Back in September 2021, the UK government launched a public consultation on the planned reform of its data protection law. My research group at the University of Oxford has formulated a response to this consultation – a heroic team effort.
UK data protection law is currently modelled on EU requirements, particularly the GDPR from 2016 and the 2009 ePrivacy Directive. Following the UK’s withdrawal from the bloc, the government sees a wealth of new opportunities in the reform of the current legal requirements around the protection of personal data.
Overall, as a research group, we welcome the initiative of the UK government to help researchers in handling personal data, and to spur innovation within the UK.
At the same time, we are concerned about potentially harmful consequences for individuals residing within the UK, as a result of a potential weakening of UK data protection standards and rights.
The keypoints of our document are (direct quotes):
- Data intermediaries and institutions: Lack of clarity regarding data intermediaries, institutions, and practices put in place to safeguard individuals and support technological growth.
- AI and responsible innovation: The opportunities for AI innovation in the UK depend on a robust regulatory regime that encourages highly context-specific risk management. This will be best promoted through maintaining existing measures like Data Protection Impact Assessments, Data Protection Officers, record keeping, and prior consultation, amongst others.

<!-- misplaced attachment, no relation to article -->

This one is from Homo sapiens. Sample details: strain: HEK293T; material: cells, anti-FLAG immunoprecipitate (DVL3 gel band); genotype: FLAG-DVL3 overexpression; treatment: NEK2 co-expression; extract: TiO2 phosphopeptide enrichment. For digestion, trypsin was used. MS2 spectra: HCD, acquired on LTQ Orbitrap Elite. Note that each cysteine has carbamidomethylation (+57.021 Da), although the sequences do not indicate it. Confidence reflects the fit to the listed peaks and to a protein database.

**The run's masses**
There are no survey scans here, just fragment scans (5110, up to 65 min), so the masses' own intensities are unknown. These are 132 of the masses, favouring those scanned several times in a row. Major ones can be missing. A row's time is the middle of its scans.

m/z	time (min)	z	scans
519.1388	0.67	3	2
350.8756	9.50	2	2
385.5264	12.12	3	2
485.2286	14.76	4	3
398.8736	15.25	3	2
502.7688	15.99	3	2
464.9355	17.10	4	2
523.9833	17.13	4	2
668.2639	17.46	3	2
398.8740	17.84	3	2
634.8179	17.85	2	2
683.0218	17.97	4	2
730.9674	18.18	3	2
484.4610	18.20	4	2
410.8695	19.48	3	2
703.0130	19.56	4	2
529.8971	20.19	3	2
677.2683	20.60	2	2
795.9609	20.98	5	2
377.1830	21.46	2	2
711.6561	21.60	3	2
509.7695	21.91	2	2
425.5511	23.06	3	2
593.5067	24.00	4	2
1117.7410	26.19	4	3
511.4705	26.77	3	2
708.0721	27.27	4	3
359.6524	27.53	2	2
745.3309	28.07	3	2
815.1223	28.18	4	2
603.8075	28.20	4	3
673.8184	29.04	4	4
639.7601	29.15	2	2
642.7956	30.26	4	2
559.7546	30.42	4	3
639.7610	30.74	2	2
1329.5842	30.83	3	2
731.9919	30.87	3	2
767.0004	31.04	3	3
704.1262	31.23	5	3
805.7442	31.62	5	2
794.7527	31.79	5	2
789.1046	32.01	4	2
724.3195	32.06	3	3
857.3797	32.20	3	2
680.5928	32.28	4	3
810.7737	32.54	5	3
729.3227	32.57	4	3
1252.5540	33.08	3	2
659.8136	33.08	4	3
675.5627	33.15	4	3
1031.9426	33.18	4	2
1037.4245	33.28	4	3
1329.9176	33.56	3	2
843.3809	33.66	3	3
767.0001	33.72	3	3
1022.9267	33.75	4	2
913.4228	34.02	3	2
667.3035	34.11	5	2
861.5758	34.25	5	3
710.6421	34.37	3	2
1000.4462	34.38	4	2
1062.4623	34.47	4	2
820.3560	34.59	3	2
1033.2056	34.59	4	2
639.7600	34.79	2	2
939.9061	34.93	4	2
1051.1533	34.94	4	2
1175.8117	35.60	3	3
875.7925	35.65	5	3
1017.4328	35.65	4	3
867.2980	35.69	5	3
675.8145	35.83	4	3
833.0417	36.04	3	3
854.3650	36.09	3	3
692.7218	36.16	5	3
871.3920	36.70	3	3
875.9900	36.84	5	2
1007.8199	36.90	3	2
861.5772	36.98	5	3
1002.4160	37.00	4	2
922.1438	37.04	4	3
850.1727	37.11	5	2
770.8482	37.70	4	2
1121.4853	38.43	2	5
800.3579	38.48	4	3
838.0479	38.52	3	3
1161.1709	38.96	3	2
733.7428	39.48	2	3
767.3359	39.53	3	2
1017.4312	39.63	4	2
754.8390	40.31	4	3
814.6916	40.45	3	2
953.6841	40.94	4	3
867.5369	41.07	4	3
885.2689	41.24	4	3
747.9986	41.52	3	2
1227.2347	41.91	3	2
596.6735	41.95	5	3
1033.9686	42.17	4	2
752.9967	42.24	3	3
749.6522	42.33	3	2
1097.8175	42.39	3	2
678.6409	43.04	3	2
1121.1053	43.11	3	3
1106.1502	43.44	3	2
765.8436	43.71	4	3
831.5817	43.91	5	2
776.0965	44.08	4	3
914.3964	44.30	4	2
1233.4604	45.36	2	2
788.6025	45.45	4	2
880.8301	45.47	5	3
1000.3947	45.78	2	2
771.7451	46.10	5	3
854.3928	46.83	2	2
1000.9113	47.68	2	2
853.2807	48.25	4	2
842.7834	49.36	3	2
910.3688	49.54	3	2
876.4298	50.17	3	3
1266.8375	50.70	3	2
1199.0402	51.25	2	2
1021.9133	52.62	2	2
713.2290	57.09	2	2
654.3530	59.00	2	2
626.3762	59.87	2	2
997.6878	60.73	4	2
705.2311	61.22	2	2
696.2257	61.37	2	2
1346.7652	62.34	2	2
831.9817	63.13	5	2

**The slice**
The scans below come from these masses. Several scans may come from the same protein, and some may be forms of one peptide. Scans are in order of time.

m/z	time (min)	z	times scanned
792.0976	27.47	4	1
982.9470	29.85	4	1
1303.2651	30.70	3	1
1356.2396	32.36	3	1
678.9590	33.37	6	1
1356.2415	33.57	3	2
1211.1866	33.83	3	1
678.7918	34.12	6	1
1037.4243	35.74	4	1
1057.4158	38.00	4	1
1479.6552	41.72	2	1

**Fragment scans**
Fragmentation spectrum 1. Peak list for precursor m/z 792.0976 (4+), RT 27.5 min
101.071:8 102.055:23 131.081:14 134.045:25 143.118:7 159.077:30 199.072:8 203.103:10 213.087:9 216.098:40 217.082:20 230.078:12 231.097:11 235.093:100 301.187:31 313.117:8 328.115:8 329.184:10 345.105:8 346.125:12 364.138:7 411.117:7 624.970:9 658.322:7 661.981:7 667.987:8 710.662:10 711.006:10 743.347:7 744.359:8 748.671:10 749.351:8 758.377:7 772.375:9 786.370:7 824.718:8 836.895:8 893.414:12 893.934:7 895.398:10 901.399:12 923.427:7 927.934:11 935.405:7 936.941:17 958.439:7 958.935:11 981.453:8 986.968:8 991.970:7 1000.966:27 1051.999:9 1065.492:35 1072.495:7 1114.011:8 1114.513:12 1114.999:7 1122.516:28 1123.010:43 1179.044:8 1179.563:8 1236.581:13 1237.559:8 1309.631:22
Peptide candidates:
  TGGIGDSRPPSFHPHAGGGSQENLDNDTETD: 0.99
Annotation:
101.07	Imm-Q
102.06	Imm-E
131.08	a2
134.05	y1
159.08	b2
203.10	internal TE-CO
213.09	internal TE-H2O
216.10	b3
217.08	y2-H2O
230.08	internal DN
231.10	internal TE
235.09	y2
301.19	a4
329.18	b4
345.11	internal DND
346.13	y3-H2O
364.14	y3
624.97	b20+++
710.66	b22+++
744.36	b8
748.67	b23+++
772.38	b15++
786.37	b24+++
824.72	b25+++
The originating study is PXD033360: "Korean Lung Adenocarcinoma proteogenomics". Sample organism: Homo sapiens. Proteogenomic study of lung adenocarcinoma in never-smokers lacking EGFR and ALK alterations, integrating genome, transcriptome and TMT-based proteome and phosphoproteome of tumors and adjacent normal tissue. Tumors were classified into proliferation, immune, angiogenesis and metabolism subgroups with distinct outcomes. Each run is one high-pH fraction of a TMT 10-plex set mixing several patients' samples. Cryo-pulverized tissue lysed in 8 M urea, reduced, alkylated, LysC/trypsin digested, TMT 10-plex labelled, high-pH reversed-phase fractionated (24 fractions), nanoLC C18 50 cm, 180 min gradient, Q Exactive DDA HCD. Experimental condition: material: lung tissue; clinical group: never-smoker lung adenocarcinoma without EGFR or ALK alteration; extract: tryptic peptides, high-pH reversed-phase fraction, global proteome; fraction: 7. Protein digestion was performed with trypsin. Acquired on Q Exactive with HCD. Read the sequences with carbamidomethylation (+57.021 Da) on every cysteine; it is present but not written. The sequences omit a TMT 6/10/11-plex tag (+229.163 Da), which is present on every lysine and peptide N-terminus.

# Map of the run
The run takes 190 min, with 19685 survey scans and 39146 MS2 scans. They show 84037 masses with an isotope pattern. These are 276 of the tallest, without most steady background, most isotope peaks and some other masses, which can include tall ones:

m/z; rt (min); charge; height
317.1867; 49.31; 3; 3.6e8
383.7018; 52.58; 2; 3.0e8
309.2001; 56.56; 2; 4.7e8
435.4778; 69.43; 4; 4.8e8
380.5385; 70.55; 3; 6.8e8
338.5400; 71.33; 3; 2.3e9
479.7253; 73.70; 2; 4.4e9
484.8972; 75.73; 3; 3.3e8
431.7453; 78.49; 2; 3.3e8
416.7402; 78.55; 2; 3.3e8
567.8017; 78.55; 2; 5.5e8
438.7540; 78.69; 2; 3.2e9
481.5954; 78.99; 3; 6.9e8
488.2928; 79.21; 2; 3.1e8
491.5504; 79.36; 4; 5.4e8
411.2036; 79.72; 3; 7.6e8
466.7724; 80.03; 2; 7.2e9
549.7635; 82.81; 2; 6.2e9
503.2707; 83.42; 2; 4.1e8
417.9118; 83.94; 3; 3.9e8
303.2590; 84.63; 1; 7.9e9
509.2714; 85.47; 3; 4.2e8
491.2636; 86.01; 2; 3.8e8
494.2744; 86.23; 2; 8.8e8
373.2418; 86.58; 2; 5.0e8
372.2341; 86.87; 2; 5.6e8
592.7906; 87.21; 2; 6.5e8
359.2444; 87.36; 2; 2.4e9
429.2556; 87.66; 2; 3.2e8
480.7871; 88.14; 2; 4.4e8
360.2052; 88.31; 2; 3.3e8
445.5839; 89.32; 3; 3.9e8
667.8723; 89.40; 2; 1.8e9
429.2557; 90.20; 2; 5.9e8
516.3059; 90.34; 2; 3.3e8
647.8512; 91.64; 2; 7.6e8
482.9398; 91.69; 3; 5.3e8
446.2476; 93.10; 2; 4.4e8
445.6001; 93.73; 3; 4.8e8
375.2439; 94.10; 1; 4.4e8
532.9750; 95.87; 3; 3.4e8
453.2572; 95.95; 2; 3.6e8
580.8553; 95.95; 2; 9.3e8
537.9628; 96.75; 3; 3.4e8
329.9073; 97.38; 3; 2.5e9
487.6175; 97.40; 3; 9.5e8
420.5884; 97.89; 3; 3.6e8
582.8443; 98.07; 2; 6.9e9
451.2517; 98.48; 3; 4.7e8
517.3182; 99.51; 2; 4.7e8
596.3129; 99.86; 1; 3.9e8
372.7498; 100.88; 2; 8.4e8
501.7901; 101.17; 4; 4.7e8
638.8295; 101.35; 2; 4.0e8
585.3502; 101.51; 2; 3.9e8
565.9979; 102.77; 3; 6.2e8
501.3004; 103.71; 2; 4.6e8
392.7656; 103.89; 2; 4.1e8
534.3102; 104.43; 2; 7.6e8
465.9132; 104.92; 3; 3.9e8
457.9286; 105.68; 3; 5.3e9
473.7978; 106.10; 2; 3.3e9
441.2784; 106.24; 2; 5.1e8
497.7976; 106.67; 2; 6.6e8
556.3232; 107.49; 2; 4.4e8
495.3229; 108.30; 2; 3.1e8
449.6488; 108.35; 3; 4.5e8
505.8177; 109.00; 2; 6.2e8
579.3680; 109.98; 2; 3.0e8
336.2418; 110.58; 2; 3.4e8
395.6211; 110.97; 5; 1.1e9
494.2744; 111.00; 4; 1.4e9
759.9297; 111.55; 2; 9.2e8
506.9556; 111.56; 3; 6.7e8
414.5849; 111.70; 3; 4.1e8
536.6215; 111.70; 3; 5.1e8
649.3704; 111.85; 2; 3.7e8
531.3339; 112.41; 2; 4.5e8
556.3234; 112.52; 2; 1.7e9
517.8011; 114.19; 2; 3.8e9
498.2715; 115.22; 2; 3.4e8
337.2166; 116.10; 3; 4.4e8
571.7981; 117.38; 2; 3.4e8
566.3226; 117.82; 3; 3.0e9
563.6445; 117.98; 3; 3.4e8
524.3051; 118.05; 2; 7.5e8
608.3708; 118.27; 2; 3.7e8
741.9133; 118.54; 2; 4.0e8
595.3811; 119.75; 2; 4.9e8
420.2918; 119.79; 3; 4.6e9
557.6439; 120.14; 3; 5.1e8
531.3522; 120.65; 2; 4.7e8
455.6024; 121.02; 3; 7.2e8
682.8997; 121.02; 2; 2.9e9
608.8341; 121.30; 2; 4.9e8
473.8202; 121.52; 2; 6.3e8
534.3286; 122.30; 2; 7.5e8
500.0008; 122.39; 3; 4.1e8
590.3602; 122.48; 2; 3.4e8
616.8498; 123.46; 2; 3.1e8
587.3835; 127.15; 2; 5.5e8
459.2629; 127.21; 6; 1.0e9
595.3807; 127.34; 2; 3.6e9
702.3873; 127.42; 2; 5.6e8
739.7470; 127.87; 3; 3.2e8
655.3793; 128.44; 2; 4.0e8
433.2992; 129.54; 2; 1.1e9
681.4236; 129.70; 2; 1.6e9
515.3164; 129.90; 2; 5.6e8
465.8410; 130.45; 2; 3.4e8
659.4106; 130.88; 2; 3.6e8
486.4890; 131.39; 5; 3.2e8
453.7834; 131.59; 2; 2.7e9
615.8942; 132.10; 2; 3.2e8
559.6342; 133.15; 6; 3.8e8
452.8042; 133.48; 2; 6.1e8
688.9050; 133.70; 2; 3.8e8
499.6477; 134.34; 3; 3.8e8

- Erosion of trust in online tracking: Excessive box-ticking in the form of consent banners is not a necessary feature of existing data protection and privacy law, but rather a symptom of non-compliance with it.
- Removal of the balancing test: The removal of the balancing test for pre-approved legitimate interest purposes will create disproportionate risks for UK citizens, and a false sense of certainty for controllers.